Dr. Lois Wright Morton

Emeritus Professor


Dept:Sociology And Criminal Justice - AGLS
Office:103 East Hall
510 Farm House Lane
Ames IA

Topics of interest: civic structure, community based watershed management, farmer decision making, human dimensions of natural resource management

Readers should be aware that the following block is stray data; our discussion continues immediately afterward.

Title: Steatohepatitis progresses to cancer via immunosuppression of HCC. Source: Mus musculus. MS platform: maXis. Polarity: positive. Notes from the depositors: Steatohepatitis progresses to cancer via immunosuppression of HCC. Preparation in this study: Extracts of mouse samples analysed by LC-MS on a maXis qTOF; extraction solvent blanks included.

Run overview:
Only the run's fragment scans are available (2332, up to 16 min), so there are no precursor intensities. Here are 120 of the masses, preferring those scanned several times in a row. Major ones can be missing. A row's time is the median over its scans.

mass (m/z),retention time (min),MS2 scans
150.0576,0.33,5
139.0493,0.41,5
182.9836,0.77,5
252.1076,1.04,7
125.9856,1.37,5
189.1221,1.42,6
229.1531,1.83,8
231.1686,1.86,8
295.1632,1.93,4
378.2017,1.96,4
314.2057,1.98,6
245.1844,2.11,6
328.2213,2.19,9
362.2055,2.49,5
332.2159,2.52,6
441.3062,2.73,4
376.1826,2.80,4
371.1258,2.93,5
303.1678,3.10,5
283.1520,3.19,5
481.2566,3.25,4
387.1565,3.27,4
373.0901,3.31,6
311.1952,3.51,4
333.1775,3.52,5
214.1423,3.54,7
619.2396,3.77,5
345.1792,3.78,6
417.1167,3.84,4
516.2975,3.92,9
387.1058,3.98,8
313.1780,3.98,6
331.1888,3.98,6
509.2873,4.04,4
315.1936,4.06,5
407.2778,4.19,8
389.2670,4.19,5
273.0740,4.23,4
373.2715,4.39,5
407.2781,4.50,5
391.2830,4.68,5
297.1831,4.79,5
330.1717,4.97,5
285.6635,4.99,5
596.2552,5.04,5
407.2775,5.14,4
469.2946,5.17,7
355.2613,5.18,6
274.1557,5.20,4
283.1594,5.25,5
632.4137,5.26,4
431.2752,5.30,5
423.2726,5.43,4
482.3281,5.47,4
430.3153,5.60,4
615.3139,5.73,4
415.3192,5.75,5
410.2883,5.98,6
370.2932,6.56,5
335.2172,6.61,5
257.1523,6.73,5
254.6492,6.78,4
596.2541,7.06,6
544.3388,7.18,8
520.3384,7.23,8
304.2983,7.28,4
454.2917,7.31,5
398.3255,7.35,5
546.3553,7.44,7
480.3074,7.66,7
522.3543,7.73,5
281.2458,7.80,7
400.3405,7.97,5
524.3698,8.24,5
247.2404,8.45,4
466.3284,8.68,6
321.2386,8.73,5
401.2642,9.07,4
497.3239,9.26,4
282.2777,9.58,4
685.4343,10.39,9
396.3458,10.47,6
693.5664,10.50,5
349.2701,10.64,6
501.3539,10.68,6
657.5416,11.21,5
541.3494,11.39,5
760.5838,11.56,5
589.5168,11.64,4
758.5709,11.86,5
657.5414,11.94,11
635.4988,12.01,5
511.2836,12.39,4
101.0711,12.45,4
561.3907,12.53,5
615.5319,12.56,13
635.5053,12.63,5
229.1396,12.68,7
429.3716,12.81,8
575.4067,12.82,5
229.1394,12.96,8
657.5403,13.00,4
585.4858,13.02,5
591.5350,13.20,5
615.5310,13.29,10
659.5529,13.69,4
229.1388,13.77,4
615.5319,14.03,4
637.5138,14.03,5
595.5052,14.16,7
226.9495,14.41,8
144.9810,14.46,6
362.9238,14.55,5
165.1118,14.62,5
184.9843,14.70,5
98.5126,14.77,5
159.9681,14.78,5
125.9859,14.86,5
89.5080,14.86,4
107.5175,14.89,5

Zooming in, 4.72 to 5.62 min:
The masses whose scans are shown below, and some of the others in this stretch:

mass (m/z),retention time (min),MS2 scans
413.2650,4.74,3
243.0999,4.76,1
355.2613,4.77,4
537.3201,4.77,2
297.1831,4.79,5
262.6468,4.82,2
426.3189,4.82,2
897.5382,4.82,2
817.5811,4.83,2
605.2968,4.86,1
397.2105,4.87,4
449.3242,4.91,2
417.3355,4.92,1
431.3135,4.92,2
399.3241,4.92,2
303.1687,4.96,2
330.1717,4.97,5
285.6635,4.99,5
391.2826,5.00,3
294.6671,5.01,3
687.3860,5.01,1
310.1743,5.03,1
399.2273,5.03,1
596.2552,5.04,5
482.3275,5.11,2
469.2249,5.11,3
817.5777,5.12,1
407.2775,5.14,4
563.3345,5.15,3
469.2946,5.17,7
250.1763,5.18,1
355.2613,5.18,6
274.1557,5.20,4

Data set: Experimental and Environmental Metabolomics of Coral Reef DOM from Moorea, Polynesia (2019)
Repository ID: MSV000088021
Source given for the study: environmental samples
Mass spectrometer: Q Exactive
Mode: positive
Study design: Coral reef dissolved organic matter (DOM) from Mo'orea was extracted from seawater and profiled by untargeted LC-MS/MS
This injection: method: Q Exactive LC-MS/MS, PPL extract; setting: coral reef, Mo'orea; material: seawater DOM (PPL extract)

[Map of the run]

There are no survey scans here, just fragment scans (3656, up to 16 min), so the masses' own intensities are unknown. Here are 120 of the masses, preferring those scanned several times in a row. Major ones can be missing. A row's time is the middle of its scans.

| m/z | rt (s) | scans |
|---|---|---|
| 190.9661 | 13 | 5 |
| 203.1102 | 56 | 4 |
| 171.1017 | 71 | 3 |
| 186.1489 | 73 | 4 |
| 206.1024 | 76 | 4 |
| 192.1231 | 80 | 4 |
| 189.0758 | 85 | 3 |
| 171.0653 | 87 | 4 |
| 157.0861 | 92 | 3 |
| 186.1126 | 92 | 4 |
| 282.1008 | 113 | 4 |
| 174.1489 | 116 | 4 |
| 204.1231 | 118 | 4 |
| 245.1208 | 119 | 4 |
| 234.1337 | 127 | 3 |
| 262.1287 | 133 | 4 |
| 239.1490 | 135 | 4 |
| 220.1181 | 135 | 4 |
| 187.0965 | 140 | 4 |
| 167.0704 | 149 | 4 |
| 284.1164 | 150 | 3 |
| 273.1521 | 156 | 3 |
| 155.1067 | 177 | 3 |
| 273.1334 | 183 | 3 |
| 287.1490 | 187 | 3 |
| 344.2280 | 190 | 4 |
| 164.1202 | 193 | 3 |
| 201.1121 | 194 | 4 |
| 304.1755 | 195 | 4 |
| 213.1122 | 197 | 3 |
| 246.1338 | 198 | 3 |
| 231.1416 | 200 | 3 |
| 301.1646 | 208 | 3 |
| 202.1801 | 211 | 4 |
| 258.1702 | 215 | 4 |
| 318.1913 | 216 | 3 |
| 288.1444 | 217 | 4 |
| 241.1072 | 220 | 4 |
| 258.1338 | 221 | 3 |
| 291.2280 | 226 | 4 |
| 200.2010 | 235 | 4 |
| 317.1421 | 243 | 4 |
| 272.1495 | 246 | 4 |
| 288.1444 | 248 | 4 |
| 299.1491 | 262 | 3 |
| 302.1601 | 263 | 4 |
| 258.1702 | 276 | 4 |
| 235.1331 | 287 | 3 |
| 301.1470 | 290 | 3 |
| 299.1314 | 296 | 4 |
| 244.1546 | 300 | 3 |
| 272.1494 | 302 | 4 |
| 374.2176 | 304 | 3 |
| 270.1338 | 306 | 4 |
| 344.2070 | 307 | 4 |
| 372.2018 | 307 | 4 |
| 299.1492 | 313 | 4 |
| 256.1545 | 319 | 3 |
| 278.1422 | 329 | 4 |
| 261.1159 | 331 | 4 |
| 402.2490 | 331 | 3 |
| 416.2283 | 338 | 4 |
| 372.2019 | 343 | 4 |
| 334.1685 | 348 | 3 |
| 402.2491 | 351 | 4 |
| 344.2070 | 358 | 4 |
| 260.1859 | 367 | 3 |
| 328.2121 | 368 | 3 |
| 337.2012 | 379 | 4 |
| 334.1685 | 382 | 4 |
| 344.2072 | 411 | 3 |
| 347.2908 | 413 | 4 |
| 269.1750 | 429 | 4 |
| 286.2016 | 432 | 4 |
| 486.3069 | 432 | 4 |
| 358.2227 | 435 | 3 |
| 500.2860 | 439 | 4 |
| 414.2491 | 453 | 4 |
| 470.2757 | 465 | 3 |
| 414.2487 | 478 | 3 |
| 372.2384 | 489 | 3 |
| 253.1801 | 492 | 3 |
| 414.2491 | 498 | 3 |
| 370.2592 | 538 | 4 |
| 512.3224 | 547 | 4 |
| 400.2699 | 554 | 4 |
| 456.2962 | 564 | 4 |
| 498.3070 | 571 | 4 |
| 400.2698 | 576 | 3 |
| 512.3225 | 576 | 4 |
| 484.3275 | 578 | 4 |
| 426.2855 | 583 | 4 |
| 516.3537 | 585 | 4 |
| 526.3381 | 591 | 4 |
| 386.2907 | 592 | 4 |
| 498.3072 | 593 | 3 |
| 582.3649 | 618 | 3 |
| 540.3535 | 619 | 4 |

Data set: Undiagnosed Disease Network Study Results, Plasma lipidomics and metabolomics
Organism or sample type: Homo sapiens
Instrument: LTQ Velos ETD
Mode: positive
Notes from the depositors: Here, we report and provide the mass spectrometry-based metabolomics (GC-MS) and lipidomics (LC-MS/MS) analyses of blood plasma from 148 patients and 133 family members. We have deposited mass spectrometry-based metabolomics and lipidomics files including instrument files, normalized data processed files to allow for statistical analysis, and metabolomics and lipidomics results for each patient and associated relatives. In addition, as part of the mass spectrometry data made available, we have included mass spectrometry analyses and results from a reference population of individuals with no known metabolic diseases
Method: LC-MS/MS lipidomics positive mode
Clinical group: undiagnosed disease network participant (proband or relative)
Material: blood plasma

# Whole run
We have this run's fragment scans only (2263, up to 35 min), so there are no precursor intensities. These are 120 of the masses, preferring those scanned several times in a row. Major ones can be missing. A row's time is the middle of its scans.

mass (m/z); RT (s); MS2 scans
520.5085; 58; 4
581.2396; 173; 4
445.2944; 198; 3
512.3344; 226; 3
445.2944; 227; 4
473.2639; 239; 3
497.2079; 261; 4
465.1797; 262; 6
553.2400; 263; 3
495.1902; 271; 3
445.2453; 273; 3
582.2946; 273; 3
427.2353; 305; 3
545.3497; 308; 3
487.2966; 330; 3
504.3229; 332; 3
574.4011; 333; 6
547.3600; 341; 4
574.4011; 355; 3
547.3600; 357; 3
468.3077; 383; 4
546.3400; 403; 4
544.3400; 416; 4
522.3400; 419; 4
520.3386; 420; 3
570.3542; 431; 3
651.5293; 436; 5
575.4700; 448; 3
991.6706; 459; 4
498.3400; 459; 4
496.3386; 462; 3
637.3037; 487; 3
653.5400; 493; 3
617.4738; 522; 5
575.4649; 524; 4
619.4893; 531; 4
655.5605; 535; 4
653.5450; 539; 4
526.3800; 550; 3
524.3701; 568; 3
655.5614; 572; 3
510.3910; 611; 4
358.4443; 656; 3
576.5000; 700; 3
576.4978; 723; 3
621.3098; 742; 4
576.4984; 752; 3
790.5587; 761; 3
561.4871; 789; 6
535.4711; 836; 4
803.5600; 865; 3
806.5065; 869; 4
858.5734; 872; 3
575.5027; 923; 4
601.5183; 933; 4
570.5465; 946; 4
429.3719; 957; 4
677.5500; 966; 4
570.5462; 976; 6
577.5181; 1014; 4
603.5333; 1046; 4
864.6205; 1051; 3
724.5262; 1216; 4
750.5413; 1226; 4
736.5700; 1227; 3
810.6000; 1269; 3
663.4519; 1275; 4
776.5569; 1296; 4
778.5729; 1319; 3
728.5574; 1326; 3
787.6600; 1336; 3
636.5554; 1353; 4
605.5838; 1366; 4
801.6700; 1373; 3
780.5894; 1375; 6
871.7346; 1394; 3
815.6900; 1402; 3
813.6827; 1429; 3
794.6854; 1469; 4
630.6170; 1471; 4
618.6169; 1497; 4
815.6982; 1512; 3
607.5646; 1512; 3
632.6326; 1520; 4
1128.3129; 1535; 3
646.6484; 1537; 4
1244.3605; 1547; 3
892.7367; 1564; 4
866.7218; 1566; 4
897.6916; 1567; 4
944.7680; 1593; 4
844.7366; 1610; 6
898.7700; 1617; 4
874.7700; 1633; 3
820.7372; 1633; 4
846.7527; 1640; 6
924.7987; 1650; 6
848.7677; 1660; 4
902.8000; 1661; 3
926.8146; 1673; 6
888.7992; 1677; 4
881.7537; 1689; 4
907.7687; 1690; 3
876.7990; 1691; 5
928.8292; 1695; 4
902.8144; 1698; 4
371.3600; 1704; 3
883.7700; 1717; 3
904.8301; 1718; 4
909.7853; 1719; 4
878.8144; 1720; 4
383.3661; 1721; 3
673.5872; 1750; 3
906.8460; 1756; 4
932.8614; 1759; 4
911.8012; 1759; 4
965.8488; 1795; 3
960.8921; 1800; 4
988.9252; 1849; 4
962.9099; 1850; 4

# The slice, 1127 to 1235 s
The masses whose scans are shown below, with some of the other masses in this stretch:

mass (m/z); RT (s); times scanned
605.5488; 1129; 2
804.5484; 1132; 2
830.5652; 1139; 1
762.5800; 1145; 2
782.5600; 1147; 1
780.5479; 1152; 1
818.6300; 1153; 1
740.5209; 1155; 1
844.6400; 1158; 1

Outwash Terrace Lois Wright Morton received her Ph.D. in Development Sociology at Cornell University, Ithaca, New York. She is currently a Professor Emeritus of Sociology in the College of Agriculture and Life Sciences at Iowa State University. Dr. Morton directed (2011-2017) the USDA-NIFA Climate & Corn-based Cropping System Coordinated Agricultural Project (CAP), a transdisciplinary partnership among 11 institutions across the upper Midwest https://store.extension.iastate.edu/Topic/Crops/Climate-and-Agriculture. She has co-authored the primer, Leading Large Transdisciplinary Projects Addressing Social Ecological Systems for future and new directors of very large coordinated Projects. This primer provides guidance on integrating biophysical and social sciences to better understand the complexity and diversity of human-natural systems and the intended and unintended consequences of human actions. Dr. Morton’s areas of research include civic structure, social connections and human dimensions of natural resource management, performance-based agricultural environmental management in local watersheds, impacts of long-term weather change on agricultural land use management, rural communities, and rural quality of life. Her book, Pathways to Better Water Quality: The Citizen Effect (2011) focuses on farmer-led watershed management and citizen solutions to agricultural nonpoint source pollution and represents a summary of her water quality research and extension work. She has also co-authored the book, Managing Mississippi and Ohio River Landscapes (2016) published by the Soil and Water Conservation Society. Other publications include a co-authored series on levees and flooding of agricultural lands; perceptions of landowners concerning conservation, grazing, fire and eastern red cedar management in tallgrass prairie (Rangeland Ecology & Mtg 63:6:645-654,2010); getting to better water quality outcomes: the promise & challenge of the citizen effect (Ag & Human Values 26:1:83-94, 2009, small town services and facilities and the effects of social networks and civic structure on quality of life (City & Community 2:2:101-120, 2003), definitions and theories of civic structure (Encyclopedia of Community, 1:179-182,2003), and selecting socio-economic metrics for watershed management (Environmental Monitoring & Assessment. 103:83-98). As professor emeritus, Dr. Morton continues to conduct research and publish on working agricultural lands, specialty crops and climate change, managing river landscapes, and reimaging rural places and people.